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British Food Journal Volume 34 Issue 3 1932

British Food Journal

ISSN: 0007-070X

Article publication date: 1 March 1932



From what has been said in this journal regarding standards and associated regulations for jams and allied products, it appears that this is the only English‐speaking country where no standards and no regulations exist for this very important item of the food supply. We manufacture more jam than any other of these countries. We are the greatest consumers, per head of population, of jam. It is therefore a very serious disadvantage to the consumer that it should be left entirely to financially interested persons to formulate their own standards for their own advantage. It would be inexpedient in any case to allow this, but when such “standards” as those we have referred to have been adopted by a great combine, and the products made in conformity with those standards forced on the consumer, a case bad to begin with is made worse. The greater proportion of the jam and marmalade put on the market is either of poor quality or of very poor quality. The poor quality stuff may be labelled “Full Fruit Standard,” and the meaning that is to be attributed to these words is left to the purchaser to find out. We say that this legend is no recommendation, and in saying this we find our opinion to be supported by at least one important member of the combine. One of their labels is before us as we write. The words “This marmalade is guaranteed to conform to the agreed standard of the Food Manufacturers' Federation” is printed in such small type that it is by no means easy to read; it is printed at the very bottom of the label and in such a way that at first glance it appears to be merely an ornamental border. Now the object of making the marmalade is to sell it, and if in the opinion of the makers the words which we have quoted above would aid that sale they would have been conspicuously displayed and printed in large letters on the label. The label also says that the marmalade is made “from … oranges and sugar”; it does not say that it is made from oranges and sugar only. Now this label may be taken as a fair specimen of all the rest. It gives the purchaser no information about that which he is buying, and it is safe to say that not one person in ten thousand knows anything about the “standards” referred to. If the interests of the consumer were fairly balanced against the profits of the manufacturer, a label would read more or less as follows:—“This product conforms to the standard of the Food Manufacturers’ Federation.” “It consists of fresh (name) fruit or fruits and sugar only in the proportions — per cent. fruit and — per cent. sugar.” If there is nothing to fear there is nothing to conceal. Why then is such a label not used?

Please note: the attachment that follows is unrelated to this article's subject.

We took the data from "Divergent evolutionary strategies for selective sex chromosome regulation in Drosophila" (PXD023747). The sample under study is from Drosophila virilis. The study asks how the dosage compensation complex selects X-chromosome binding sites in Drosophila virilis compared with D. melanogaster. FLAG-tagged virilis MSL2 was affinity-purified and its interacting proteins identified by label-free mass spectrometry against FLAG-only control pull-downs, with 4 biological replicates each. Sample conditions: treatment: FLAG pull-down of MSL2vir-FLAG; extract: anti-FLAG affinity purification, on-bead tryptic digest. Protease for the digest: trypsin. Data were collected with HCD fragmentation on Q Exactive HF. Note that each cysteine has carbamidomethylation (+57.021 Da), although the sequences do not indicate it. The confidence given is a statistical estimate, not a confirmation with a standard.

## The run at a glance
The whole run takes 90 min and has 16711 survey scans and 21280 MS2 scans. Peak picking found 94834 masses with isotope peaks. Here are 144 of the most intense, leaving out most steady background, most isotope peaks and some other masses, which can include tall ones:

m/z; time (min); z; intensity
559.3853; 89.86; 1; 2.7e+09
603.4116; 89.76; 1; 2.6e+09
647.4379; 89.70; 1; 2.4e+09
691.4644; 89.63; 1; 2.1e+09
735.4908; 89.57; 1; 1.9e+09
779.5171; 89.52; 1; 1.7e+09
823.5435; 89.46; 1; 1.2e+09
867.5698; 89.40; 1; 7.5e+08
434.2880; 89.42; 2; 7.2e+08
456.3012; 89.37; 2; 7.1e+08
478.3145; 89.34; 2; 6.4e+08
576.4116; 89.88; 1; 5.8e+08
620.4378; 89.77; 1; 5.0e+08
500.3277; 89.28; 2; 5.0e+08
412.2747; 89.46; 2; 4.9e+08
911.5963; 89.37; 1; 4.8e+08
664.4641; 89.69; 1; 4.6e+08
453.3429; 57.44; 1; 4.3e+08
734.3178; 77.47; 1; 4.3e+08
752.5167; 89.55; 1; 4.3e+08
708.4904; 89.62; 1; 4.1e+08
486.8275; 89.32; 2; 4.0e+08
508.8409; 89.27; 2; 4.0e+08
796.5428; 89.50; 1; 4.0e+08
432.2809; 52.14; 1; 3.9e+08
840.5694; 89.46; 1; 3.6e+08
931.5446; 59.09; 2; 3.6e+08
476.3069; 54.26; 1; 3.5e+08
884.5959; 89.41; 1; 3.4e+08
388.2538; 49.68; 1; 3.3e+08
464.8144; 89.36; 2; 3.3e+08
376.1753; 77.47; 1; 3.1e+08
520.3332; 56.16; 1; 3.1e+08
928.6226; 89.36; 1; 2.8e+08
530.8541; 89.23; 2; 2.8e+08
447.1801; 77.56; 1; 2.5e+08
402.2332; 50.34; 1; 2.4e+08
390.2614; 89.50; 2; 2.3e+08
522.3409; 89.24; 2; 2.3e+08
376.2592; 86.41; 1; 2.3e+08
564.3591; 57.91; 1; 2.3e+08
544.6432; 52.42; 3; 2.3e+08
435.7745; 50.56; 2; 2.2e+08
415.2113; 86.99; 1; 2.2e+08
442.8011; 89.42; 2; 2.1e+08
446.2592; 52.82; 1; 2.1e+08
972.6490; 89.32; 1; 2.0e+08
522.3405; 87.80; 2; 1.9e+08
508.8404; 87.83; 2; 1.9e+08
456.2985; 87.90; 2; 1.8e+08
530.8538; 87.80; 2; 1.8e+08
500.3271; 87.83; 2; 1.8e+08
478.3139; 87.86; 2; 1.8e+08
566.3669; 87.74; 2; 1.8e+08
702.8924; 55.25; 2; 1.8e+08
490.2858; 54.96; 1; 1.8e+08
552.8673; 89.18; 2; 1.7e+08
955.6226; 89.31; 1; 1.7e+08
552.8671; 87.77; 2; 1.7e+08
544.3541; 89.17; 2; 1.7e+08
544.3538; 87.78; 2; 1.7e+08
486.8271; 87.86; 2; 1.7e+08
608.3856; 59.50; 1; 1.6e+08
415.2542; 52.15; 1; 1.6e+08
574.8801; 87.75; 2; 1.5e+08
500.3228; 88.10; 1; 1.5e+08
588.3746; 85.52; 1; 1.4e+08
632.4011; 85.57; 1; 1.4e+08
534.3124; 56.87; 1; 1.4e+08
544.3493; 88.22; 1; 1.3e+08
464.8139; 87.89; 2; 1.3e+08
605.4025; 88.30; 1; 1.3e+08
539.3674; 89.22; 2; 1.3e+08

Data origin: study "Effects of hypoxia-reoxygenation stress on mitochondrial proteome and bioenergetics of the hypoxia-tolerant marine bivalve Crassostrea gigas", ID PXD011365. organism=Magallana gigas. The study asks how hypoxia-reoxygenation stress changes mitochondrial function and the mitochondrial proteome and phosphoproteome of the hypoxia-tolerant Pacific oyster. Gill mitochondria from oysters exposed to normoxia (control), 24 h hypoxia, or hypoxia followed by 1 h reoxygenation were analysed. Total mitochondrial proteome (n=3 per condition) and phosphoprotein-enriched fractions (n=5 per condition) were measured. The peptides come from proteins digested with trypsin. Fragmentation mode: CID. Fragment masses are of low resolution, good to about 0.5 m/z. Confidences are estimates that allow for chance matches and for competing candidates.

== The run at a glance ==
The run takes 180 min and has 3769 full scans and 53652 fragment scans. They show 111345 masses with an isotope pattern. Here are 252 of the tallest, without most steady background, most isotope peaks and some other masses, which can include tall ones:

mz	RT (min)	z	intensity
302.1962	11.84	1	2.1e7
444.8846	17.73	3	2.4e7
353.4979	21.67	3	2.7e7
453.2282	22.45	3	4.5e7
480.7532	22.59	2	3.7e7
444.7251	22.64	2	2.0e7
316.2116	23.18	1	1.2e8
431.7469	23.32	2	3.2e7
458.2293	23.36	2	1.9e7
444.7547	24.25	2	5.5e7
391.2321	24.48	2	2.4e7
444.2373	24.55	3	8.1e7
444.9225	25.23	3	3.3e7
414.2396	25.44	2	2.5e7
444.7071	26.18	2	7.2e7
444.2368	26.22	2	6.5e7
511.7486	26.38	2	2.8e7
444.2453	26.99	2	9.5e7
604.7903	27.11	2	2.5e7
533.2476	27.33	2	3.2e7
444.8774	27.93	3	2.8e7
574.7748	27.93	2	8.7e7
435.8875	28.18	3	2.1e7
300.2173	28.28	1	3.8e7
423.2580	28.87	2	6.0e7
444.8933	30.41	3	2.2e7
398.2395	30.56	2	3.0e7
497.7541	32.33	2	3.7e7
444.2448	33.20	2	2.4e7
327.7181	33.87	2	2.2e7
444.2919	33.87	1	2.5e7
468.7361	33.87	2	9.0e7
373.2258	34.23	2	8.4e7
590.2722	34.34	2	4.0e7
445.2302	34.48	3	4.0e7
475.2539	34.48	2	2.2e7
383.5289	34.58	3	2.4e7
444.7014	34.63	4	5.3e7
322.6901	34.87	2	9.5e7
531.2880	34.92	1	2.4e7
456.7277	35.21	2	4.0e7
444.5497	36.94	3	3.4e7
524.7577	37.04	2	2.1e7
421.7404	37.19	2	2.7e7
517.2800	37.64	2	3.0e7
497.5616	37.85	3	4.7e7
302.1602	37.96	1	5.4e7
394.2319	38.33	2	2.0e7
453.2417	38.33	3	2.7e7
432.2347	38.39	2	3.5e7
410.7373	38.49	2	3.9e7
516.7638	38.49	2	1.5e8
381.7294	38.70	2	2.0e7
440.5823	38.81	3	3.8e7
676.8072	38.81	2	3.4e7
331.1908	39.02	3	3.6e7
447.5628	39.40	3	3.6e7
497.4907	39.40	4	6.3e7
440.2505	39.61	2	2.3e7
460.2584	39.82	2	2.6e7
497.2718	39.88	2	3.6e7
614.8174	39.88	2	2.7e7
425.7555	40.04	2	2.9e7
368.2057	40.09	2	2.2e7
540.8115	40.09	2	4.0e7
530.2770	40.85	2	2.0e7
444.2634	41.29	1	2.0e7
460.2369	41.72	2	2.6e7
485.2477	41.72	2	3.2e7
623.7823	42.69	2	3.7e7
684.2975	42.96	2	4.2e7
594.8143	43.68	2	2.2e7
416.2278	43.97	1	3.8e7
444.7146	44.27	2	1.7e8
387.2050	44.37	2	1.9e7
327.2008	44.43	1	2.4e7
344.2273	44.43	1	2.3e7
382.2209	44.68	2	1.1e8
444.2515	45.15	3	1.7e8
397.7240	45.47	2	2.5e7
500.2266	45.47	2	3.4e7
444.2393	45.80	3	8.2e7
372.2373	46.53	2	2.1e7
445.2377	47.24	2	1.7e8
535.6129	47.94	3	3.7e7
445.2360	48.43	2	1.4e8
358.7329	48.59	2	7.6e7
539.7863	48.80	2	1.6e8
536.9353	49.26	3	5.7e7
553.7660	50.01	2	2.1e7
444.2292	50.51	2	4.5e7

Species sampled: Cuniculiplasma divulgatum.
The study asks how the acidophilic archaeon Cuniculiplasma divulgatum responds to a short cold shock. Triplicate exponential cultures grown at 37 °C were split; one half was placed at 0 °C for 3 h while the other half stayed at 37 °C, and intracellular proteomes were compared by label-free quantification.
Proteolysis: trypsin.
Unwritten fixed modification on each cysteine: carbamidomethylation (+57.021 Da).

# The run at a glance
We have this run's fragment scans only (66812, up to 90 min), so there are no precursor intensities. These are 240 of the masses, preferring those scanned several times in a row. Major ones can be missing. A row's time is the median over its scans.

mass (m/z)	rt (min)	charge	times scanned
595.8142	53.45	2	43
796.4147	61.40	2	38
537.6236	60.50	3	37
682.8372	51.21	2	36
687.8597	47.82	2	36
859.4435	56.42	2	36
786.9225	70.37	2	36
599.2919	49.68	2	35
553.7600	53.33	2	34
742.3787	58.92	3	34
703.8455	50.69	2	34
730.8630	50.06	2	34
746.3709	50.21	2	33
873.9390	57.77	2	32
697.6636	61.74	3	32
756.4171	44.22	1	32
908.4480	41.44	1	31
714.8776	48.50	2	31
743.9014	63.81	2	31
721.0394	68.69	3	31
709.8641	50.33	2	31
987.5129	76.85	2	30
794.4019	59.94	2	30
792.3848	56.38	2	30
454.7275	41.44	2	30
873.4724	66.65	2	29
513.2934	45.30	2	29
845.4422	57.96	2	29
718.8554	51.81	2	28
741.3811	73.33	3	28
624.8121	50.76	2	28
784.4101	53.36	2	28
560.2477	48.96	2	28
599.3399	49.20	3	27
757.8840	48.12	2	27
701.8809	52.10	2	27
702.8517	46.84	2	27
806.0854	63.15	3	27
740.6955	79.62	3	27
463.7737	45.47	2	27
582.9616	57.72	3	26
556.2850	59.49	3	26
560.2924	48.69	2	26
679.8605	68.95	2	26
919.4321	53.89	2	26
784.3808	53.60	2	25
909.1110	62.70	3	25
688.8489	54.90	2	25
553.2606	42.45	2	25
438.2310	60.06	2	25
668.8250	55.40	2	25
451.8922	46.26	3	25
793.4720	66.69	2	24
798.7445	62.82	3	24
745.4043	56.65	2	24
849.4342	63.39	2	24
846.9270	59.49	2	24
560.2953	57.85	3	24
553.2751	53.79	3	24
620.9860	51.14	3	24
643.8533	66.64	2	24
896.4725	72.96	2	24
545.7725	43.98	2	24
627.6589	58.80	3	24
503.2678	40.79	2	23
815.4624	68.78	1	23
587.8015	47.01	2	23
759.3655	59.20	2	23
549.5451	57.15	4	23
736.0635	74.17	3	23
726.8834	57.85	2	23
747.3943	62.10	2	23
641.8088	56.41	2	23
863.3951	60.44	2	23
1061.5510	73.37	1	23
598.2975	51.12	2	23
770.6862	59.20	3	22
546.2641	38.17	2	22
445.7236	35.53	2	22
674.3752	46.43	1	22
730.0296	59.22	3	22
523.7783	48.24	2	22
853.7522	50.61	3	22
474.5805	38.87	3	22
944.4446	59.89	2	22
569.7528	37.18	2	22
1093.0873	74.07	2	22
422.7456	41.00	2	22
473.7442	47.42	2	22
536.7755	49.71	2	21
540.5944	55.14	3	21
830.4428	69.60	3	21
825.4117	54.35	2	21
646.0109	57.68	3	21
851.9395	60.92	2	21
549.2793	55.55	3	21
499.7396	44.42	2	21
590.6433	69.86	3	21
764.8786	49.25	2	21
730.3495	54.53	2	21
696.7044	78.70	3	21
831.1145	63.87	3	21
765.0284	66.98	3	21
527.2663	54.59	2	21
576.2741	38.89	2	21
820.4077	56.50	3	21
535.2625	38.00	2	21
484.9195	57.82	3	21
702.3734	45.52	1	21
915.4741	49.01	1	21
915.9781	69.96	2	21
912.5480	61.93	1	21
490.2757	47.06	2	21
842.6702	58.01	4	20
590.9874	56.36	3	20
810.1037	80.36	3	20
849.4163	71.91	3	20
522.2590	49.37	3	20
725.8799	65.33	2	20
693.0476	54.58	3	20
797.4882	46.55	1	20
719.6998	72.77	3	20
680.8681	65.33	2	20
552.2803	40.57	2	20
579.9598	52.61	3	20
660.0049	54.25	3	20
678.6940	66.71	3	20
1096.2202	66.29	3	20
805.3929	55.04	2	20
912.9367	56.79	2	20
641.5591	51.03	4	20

(1932), "British Food Journal Volume 34 Issue 3 1932", British Food Journal, Vol. 34 No. 3, pp. 21-30.




Copyright © 1932, MCB UP Limited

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